Izzy Challenge #5
This has turned into a weekend of anthology comics here at ye olde Optical Sloth, and these are a couple of good ones to contrast.Â The other comic reviewed was the first issue of the Trubble Club anthology, in case anybody reads this years down the line and wants to compare.Â In this issue, JB recruited people to do a panel each, based on a state, and have the story be about Izzy traveling through all 50 states.Â It had to be all ages stuff, JB sent an image of Izzy along and the artist had to fill in the backgrounds.Â With Trubble Club, well, I’m not entirely sure how they did their stories, but they certainly weren’t all ages (a plus in my book), and they had a whole page to set up a story, not just one panel.Â It’s probably silly to compare the two books, as they’re aiming to do completely different things, and… you know, that’s a good argument, so I will.Â This comic is less about a story than it is about the challenge to have 50 artists represent something from each state, whether or not that something has anything to do with reality.Â Looking at JB’s website I can see that he/she has experimented with the individual panel idea before in different ways, and I’m all for people pushing the boundaries of this “graphic art” idea as far as it can go, so kudos to him/her.Â There’s also a deal up at the moment (through the end of December) where you can get #1-5 of this series for $3.50, which is a good a chance as any to see what other experiments have been going on with the Izzy Challenges.Â So, to sum up, the Izzy Challenge books are a fascinating look into single panels from all over the country (because that’s what they were trying to do) and Trubble Club is a fascinating look into utterly random jam comics that somehow stick to a basic theme (because that’s what THEY were trying to do).Â Can you believe I’m not rich from such utterly random commentary yet?Â Yeah, me too.Â Oh, and as for the list of contributors to this book, check out that website listed above, as I’m not typing 50 names in here.Â Some of the people I know are listed on this page are Jack Turnbull, Isaac Cates, Barry Rodges, Sarah Morean, Joshua Cotter and Matt Feazell, but that’s a very incomplete list.Â $1
Approximately 1/5 of “The Iwerks Commemorative Dinner”
If I’m remembering correctly that title is to be taken literally, and this is in fact about 1/5 of a much larger work that Barry has planned. If not, well, that’s what you get for listening to me in the first place. This is done as one page strips all loosely connected together. No idea if this was done first for a newspaper or online somewhere, but if not it should have been, as these work well as single pieces and I was just starting to get a feel for how they all fit together when the damned comic is over. That’s the nature of a preview, I suppose. It’s all about a… um, “man” at a table, waiting for this dinner to start, fantasizing about those two creatures on the cover doing a variety of odd things and having conversations. Eventually barriers get broken and the creatures hop in and out of the real world, but none of this leaves the structure of being a series of one page installments, at least not yet. I’m intrigued, I have to say. It looks from this preview like Barry is heading in a different direction here, as he experiments with different panel structures and this whole “graphic novel” concept in general. Keep an eye out for the whole book of this, I have high hopes. Oh, and this is another part of Shiot Crock #11, for those of you keeping score out there…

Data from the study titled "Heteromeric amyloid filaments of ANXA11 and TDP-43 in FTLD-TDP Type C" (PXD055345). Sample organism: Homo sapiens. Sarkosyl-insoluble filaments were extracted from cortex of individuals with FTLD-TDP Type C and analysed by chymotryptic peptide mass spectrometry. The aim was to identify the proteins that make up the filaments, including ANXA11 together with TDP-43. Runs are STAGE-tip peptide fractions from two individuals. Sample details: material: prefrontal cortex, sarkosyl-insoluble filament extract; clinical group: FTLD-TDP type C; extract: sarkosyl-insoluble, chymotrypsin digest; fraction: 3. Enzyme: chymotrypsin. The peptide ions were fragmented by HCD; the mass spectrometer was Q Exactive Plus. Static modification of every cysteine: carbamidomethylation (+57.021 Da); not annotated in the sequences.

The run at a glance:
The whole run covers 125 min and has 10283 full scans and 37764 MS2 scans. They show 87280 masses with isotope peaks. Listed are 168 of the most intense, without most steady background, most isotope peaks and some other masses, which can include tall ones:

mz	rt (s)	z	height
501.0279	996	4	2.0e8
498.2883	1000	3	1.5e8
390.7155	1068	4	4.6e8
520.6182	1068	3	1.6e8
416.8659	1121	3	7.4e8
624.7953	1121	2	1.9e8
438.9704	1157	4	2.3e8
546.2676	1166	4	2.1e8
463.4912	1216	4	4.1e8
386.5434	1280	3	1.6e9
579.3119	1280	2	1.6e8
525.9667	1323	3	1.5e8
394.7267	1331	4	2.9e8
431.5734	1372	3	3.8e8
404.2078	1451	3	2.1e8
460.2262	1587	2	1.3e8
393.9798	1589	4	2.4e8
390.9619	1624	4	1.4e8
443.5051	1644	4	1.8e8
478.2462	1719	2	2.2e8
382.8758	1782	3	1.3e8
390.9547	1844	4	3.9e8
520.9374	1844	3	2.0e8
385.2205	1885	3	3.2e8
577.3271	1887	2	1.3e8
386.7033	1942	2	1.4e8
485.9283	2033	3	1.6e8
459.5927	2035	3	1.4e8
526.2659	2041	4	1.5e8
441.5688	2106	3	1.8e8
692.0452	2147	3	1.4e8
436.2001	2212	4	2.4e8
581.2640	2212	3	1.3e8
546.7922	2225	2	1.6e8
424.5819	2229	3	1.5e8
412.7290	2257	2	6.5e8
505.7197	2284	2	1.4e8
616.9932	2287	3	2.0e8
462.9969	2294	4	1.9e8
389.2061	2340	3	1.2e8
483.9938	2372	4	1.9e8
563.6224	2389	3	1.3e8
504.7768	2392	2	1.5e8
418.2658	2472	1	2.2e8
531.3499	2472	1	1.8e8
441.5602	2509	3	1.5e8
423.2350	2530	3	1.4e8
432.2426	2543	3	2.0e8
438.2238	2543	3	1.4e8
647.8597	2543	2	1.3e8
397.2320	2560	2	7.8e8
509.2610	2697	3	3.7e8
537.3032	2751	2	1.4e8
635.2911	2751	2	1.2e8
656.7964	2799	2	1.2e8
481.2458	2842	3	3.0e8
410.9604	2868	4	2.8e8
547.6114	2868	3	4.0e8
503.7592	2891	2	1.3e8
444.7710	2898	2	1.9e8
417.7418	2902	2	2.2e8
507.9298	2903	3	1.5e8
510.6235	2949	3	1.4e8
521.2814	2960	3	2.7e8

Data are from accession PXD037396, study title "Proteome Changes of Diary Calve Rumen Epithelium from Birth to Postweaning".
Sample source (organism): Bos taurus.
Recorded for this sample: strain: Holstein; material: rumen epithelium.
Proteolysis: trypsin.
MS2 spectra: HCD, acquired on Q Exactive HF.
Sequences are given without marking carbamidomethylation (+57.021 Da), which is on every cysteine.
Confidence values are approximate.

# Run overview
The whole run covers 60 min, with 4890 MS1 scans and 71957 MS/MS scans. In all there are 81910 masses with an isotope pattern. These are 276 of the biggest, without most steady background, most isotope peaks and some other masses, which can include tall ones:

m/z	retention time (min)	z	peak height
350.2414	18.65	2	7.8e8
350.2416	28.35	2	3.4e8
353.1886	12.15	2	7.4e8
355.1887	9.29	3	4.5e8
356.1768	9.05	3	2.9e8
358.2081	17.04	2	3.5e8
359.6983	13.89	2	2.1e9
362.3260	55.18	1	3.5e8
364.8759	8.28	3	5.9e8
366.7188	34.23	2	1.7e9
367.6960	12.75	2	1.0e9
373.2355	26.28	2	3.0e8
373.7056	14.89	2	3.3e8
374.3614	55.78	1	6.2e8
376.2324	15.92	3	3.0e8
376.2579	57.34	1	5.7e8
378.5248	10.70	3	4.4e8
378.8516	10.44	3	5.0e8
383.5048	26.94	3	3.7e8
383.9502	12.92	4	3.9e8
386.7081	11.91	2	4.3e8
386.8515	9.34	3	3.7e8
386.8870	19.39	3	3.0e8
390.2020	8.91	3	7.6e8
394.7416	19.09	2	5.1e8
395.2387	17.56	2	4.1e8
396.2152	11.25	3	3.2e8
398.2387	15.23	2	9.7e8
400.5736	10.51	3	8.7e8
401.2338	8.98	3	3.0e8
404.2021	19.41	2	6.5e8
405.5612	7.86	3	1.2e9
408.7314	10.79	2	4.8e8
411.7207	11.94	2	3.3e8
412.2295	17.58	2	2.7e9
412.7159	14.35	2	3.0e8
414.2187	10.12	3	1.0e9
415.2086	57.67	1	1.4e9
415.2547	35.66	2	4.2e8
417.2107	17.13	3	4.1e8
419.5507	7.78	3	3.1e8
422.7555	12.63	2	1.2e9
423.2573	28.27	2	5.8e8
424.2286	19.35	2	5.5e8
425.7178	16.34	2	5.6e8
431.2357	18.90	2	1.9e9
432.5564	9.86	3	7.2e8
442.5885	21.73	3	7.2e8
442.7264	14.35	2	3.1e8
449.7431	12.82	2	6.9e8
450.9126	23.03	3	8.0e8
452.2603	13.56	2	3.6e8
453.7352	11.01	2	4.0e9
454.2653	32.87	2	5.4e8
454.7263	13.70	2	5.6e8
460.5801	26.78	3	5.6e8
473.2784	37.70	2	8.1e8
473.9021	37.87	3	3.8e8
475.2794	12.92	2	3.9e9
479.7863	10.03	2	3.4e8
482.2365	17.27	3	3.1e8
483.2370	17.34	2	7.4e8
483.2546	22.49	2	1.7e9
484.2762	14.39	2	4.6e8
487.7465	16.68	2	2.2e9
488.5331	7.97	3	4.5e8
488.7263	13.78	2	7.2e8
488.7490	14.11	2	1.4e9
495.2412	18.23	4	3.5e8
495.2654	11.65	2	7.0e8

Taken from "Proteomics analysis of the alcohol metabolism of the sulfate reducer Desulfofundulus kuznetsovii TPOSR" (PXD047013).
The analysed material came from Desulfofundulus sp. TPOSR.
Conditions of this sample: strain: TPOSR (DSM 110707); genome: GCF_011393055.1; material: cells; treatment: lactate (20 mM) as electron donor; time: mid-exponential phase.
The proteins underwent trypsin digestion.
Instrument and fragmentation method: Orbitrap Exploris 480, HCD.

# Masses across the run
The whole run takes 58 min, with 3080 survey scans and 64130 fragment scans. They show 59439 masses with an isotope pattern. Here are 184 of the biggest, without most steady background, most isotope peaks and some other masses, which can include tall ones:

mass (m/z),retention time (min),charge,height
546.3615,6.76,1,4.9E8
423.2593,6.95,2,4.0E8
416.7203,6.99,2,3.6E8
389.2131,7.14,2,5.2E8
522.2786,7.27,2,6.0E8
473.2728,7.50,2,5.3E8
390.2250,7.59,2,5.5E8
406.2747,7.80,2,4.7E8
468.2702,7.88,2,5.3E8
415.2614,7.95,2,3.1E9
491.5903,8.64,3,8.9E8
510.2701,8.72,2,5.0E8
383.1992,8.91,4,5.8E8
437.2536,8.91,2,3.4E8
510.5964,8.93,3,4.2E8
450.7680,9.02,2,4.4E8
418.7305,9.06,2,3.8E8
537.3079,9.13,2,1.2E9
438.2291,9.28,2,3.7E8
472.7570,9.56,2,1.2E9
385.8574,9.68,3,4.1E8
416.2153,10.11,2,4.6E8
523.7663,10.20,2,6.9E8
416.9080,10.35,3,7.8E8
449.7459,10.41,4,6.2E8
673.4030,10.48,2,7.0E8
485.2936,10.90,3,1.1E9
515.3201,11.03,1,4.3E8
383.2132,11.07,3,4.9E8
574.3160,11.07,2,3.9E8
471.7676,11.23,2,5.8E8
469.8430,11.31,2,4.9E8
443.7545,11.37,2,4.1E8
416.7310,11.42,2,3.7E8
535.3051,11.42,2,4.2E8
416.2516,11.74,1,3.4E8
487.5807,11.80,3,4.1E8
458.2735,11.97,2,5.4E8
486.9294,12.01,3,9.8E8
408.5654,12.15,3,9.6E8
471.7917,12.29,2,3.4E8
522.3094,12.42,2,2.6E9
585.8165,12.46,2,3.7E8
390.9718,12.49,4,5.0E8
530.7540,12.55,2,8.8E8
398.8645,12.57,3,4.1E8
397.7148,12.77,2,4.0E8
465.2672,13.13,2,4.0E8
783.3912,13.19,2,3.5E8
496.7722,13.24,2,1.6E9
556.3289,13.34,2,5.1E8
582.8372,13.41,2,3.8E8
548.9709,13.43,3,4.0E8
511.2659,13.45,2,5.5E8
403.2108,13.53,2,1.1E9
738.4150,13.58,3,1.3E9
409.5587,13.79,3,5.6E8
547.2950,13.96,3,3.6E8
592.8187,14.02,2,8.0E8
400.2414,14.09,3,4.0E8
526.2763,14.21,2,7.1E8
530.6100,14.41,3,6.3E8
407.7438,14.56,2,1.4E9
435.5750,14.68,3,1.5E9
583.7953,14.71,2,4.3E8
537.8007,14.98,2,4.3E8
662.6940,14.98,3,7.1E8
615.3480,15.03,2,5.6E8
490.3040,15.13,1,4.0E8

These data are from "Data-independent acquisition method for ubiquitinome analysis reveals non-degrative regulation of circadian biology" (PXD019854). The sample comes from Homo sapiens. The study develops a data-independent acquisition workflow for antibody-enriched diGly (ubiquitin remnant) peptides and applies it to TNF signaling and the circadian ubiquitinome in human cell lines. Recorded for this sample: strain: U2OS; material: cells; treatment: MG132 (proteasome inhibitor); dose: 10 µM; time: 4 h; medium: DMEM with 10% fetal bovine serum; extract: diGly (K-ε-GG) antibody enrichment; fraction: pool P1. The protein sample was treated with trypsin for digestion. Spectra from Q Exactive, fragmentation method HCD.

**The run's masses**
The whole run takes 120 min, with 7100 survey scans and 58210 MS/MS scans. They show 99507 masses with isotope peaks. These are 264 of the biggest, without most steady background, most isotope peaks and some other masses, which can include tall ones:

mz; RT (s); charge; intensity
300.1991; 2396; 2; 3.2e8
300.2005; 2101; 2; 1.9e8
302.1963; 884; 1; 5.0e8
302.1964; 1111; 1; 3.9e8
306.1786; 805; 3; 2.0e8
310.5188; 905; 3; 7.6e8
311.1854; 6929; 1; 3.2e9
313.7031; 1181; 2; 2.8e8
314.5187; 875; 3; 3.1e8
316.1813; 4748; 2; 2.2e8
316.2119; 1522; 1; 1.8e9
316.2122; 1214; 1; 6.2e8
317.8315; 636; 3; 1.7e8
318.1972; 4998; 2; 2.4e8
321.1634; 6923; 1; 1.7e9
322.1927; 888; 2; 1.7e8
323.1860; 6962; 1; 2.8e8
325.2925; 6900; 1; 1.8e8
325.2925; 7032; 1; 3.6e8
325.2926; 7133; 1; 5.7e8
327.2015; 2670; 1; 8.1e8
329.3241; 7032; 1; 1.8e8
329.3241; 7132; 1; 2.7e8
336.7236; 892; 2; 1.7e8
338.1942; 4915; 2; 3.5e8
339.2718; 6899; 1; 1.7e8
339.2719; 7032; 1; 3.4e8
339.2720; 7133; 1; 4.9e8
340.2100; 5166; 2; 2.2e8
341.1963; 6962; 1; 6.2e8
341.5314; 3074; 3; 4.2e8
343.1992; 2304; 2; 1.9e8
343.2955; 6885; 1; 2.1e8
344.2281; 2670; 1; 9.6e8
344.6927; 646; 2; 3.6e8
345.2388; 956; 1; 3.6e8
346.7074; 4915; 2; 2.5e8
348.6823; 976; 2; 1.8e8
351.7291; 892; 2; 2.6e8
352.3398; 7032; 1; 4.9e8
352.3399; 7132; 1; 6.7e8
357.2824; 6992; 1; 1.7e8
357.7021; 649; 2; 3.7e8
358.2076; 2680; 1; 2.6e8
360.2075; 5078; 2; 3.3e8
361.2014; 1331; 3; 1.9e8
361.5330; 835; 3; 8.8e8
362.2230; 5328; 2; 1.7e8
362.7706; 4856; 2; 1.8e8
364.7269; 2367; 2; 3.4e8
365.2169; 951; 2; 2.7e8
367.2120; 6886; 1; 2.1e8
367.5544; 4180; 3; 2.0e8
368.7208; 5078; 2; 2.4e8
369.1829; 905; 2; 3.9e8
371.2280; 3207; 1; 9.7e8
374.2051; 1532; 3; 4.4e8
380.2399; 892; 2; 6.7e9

Is this his first graphic novel? Taken is sort of a graphic novel but in 6 parts, so I guess this one would have to qualify. Or at least “graphic novella”, I don’t know the proper terminology for something that’s only $4.95 but hefty by Barry Rodges standards. Here’s the simplest explanation for this one that I can come up with: imagine what would happen if a dark part of Jim Woodring’s brain decided to attack a loving old couple as depicted by Barry. This is an average couple, having average conversations and walking on clouds and playing with… things, like any average couple. Suddenly the wife is attacked by a writhing, silent mass, and from then on it’s out to get them. Never says a word, and there’s never any indication exactly why it has it in for these two, which is what makes it even creepier. That cover is just gorgeous and you have to love that moustache. Great stuff this time out, but you can’t buy this one at the online store, you’ll have to go send him an e-mail if you’re interested…
Two Stoopid Stories Now Available! $2